Other Comments

Rafinesque’s big-eared bats are one of the least known bats in the southeastern United States. Corynorhinus rafinesquii was previously known as Plecotus rafinesquii. Southeastern-big eared bat, eastern big-eared bat, eastern lump-nosed bat, and eastern long-eared bat are other common names for Rafinesque’s big-eared bat. (Jones, 1977)

Contributors

Eduardo Reyes (author), University of Michigan-Ann Arbor, Bret Weinstein (editor), University of Michigan-Ann Arbor.

Glossary

Nearctic

living in the Nearctic biogeographic province, the northern part of the New World. This includes Greenland, the Canadian Arctic islands, and all of the North American as far south as the highlands of central Mexico.

World Map

altricial

young are born in a relatively underdeveloped state; they are unable to feed or care for themselves or locomote independently for a period of time after birth/hatching. In birds, naked and helpless after hatching.

bilateral symmetry

having body symmetry such that the animal can be divided in one plane into two mirror-image halves. Animals with bilateral symmetry have dorsal and ventral sides, as well as anterior and posterior ends. Synapomorphy of the Bilateria.

carnivore

an animal that mainly eats meat

chemical

uses smells or other chemicals to communicate

colonial

used loosely to describe any group of organisms living together or in close proximity to each other - for example nesting shorebirds that live in large colonies. More specifically refers to a group of organisms in which members act as specialized subunits (a continuous, modular society) - as in clonal organisms.

cryptic

having markings, coloration, shapes, or other features that cause an animal to be camouflaged in its natural environment; being difficult to see or otherwise detect.

endothermic

animals that use metabolically generated heat to regulate body temperature independently of ambient temperature. Endothermy is a synapomorphy of the Mammalia, although it may have arisen in a (now extinct) synapsid ancestor; the fossil record does not distinguish these possibilities. Convergent in birds.

forest

forest biomes are dominated by trees, otherwise forest biomes can vary widely in amount of precipitation and seasonality.

heterothermic

having a body temperature that fluctuates with that of the immediate environment; having no mechanism or a poorly developed mechanism for regulating internal body temperature.

insectivore

An animal that eats mainly insects or spiders.

iteroparous

offspring are produced in more than one group (litters, clutches, etc.) and across multiple seasons (or other periods hospitable to reproduction). Iteroparous animals must, by definition, survive over multiple seasons (or periodic condition changes).

motile

having the capacity to move from one place to another.

native range

the area in which the animal is naturally found, the region in which it is endemic.

nocturnal

active during the night

seasonal breeding

breeding is confined to a particular season

sexual

reproduction that includes combining the genetic contribution of two individuals, a male and a female

social

associates with others of its species; forms social groups.

sperm-storing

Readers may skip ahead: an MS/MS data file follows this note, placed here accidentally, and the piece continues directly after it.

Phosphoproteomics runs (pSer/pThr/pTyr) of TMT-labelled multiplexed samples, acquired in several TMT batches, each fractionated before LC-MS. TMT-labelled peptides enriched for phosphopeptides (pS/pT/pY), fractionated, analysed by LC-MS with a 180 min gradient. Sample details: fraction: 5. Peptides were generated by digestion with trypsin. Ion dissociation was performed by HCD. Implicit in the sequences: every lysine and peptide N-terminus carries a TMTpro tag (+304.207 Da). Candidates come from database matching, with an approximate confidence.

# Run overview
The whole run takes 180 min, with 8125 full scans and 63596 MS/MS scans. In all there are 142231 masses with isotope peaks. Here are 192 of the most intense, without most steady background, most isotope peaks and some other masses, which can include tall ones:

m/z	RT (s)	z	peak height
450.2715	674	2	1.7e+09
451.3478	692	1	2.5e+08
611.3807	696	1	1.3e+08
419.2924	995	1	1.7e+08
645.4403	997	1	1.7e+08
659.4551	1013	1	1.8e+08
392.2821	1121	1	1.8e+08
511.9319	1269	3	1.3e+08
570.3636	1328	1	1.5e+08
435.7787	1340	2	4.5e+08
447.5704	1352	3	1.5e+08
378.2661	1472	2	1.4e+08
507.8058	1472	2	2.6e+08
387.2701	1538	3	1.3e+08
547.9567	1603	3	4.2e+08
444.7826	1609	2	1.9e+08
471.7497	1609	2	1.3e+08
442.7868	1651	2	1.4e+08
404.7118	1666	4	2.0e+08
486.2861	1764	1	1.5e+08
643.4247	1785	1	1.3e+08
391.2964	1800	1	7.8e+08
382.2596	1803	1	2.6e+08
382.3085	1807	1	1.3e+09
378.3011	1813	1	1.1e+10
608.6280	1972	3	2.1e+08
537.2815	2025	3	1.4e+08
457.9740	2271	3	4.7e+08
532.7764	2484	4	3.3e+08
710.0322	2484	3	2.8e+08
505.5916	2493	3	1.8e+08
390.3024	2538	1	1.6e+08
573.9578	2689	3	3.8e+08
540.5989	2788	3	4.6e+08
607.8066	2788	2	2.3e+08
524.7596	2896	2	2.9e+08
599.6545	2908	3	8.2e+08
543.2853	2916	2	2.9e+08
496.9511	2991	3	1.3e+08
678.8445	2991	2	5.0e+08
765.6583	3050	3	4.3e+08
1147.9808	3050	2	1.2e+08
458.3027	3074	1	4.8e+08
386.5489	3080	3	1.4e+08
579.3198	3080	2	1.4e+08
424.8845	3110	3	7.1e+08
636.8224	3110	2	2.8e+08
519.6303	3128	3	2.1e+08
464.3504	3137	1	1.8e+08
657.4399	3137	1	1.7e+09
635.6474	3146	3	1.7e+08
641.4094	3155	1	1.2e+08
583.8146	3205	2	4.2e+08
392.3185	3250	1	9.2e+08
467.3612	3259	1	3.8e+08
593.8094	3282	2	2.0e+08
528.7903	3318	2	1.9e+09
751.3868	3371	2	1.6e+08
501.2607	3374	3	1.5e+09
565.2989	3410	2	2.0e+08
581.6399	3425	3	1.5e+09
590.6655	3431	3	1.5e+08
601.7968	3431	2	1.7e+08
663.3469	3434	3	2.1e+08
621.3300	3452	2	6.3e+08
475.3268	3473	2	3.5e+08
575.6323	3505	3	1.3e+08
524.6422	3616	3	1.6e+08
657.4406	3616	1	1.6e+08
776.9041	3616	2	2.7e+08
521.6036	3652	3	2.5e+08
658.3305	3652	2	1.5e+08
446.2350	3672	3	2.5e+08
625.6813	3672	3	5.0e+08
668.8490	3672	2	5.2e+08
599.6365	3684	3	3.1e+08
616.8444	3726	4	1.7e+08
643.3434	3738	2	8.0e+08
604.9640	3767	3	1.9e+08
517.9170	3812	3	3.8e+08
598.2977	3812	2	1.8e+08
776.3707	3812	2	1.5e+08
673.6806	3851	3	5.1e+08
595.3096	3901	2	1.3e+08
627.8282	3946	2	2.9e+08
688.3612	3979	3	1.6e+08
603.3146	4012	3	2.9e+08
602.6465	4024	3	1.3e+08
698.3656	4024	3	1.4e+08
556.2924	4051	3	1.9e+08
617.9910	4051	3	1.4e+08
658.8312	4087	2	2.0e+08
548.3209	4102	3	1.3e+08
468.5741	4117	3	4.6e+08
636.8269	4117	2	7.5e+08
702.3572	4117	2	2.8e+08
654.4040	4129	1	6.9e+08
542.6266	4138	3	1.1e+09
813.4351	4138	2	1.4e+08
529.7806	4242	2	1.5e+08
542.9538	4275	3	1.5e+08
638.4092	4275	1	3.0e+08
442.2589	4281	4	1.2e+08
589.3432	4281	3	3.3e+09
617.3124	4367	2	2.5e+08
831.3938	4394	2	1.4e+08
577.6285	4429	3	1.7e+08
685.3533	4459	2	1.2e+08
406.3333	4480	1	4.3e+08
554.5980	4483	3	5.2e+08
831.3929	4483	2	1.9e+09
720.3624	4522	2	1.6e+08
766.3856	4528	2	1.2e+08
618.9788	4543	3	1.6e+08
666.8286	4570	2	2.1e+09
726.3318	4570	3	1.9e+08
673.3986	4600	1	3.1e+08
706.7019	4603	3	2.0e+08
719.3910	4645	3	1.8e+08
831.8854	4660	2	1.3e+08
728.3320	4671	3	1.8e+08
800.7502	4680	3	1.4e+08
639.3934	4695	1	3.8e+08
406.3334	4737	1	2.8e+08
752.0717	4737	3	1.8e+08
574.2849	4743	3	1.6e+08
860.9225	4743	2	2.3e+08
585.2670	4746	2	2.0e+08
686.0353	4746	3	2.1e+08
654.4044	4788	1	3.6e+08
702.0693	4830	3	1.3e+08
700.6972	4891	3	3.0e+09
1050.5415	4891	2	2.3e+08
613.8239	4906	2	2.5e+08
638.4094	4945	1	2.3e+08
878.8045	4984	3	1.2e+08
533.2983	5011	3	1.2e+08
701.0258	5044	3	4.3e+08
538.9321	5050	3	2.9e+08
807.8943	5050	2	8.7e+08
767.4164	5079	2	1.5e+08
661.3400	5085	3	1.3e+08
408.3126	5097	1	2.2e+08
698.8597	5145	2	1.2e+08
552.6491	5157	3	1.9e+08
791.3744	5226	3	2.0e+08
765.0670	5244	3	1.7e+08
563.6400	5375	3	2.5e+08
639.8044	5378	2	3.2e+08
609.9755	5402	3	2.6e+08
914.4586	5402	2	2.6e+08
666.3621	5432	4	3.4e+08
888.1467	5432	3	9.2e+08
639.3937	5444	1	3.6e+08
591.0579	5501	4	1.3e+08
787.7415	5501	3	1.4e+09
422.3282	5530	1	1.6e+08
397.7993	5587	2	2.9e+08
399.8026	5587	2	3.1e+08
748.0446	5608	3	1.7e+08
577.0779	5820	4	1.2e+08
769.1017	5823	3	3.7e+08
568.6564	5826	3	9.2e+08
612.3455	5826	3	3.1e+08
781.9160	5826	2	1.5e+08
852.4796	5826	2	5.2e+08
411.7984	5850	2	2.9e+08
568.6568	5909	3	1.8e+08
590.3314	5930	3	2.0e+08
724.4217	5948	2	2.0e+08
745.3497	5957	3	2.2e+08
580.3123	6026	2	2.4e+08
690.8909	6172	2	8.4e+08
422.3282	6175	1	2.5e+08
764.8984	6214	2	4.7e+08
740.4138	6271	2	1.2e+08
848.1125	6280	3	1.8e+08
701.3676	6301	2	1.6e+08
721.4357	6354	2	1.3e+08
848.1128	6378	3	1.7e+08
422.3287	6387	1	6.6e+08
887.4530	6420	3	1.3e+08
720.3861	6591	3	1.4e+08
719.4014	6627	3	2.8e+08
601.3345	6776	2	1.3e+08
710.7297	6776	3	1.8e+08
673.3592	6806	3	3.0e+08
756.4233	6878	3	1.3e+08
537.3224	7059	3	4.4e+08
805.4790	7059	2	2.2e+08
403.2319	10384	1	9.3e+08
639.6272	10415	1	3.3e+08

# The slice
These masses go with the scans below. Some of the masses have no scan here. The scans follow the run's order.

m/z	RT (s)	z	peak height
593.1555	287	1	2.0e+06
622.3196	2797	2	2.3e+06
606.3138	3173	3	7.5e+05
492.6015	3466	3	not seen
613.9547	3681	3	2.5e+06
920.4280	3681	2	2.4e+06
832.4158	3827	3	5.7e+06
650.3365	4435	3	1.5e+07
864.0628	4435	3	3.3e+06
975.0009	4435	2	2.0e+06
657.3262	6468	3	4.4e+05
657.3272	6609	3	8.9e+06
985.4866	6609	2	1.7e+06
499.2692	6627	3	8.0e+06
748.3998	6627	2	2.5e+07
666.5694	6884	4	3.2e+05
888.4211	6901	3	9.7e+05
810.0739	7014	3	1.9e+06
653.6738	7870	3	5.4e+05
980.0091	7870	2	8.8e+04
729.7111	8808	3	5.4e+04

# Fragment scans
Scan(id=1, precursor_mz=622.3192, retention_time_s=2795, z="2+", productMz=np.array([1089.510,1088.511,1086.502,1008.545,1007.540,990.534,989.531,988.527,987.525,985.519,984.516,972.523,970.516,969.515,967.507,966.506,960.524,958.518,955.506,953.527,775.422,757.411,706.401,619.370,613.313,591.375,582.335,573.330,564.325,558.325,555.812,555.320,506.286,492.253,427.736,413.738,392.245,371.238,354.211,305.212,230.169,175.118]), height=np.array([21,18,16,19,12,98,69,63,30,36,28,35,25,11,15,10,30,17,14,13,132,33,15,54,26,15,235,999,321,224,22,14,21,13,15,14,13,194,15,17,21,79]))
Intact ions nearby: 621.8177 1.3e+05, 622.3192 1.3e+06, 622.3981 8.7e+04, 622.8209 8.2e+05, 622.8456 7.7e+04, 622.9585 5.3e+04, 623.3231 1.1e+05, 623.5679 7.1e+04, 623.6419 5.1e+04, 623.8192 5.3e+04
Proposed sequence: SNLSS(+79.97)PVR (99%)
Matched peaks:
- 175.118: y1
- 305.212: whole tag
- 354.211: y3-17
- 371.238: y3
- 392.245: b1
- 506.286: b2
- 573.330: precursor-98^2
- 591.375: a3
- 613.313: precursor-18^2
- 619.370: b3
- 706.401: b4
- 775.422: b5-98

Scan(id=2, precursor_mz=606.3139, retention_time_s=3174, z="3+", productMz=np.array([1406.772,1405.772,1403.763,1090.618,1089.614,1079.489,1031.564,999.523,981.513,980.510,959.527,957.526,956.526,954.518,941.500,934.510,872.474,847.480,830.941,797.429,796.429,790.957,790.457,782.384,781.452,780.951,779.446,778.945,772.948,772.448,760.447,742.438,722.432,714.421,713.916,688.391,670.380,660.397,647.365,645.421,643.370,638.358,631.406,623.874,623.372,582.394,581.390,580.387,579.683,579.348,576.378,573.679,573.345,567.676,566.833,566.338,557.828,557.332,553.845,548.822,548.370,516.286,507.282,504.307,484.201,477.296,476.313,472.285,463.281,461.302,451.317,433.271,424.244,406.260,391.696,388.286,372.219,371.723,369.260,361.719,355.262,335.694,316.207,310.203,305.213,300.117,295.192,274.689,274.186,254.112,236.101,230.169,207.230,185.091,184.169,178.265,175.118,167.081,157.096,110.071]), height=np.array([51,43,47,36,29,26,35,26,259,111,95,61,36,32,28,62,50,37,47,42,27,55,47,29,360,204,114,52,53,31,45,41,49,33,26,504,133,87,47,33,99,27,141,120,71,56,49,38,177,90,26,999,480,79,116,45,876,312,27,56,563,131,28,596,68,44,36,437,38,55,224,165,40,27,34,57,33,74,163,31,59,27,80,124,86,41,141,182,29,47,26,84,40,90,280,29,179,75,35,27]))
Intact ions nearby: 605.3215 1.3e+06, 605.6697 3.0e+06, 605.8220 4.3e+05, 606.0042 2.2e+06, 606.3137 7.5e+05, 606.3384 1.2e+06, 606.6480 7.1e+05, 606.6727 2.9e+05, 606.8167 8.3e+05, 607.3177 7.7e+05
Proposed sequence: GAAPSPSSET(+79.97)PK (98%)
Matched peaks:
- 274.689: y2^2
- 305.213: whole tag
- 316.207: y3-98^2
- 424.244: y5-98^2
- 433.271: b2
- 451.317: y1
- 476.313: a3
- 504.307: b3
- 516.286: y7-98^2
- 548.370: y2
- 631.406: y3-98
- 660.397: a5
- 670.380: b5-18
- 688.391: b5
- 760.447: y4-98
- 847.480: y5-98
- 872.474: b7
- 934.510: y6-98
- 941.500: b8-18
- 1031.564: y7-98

mature spermatozoa are stored by females following copulation. Male sperm storage also occurs, as sperm are retained in the male epididymes (in mammals) for a period that can, in some cases, extend over several weeks or more, but here we use the term to refer only to sperm storage by females.

tactile

uses touch to communicate

temperate

that region of the Earth between 23.5 degrees North and 60 degrees North (between the Tropic of Cancer and the Arctic Circle) and between 23.5 degrees South and 60 degrees South (between the Tropic of Capricorn and the Antarctic Circle).

terrestrial

Living on the ground.

threatened

The term is used in the 1994 IUCN Red List of Threatened Animals to refer collectively to species categorized as Endangered (E), Vulnerable (V), Rare (R), Indeterminate (I), or Insufficiently Known (K) and in the 1996 IUCN Red List of Threatened Animals to refer collectively to species categorized as Critically Endangered (CR), Endangered (EN), or Vulnerable (VU).

viviparous

reproduction in which fertilization and development take place within the female body and the developing embryo derives nourishment from the female.

References

Barbour, R., W. Davis. 1969. Bats in America. Kentucky: Lexington Press Kentucky.

Bat Conservation International, 1999. "Texas Parks & Wildlife" (On-line). Accessed October 8, 2001 at http://www.tpwd.state.tx.us/nature/wild/mammals/bats/species/rafinesque.htm.

Cryan, P. 2010. "White-nose syndrome threatens the survival of hibernating bats in North America" (On-line). U.S. Geological Survey, Fort Collins Science Center. Accessed September 16, 2010 at http://www.fort.usgs.gov/WNS/.

Defenders of Wildlife, 1999. "Defenders of Wildlife" (On-line). Accessed October 9, 2001 at http://www.defenders.org/wildlife/bats/.

Handley, C. 1955. A new Pleistocene bat (*Corynorhinus*) from Mexico. Washington: Journal of Washington of Academy of Sciences.

Jones, C. 1977. Mammalian Species 69:1-4. New York: American Society of Mammalogists.

National Park Service, Wildlife Health Center, 2010. "White-nose syndrome" (On-line). National Park Service, Wildlife Health. Accessed September 16, 2010 at http://www.nature.nps.gov/biology/wildlifehealth/White_Nose_Syndrome.cfm.

Wimsatt, W. 1970. Biology of Bats Vol. II. New York: Academic Press.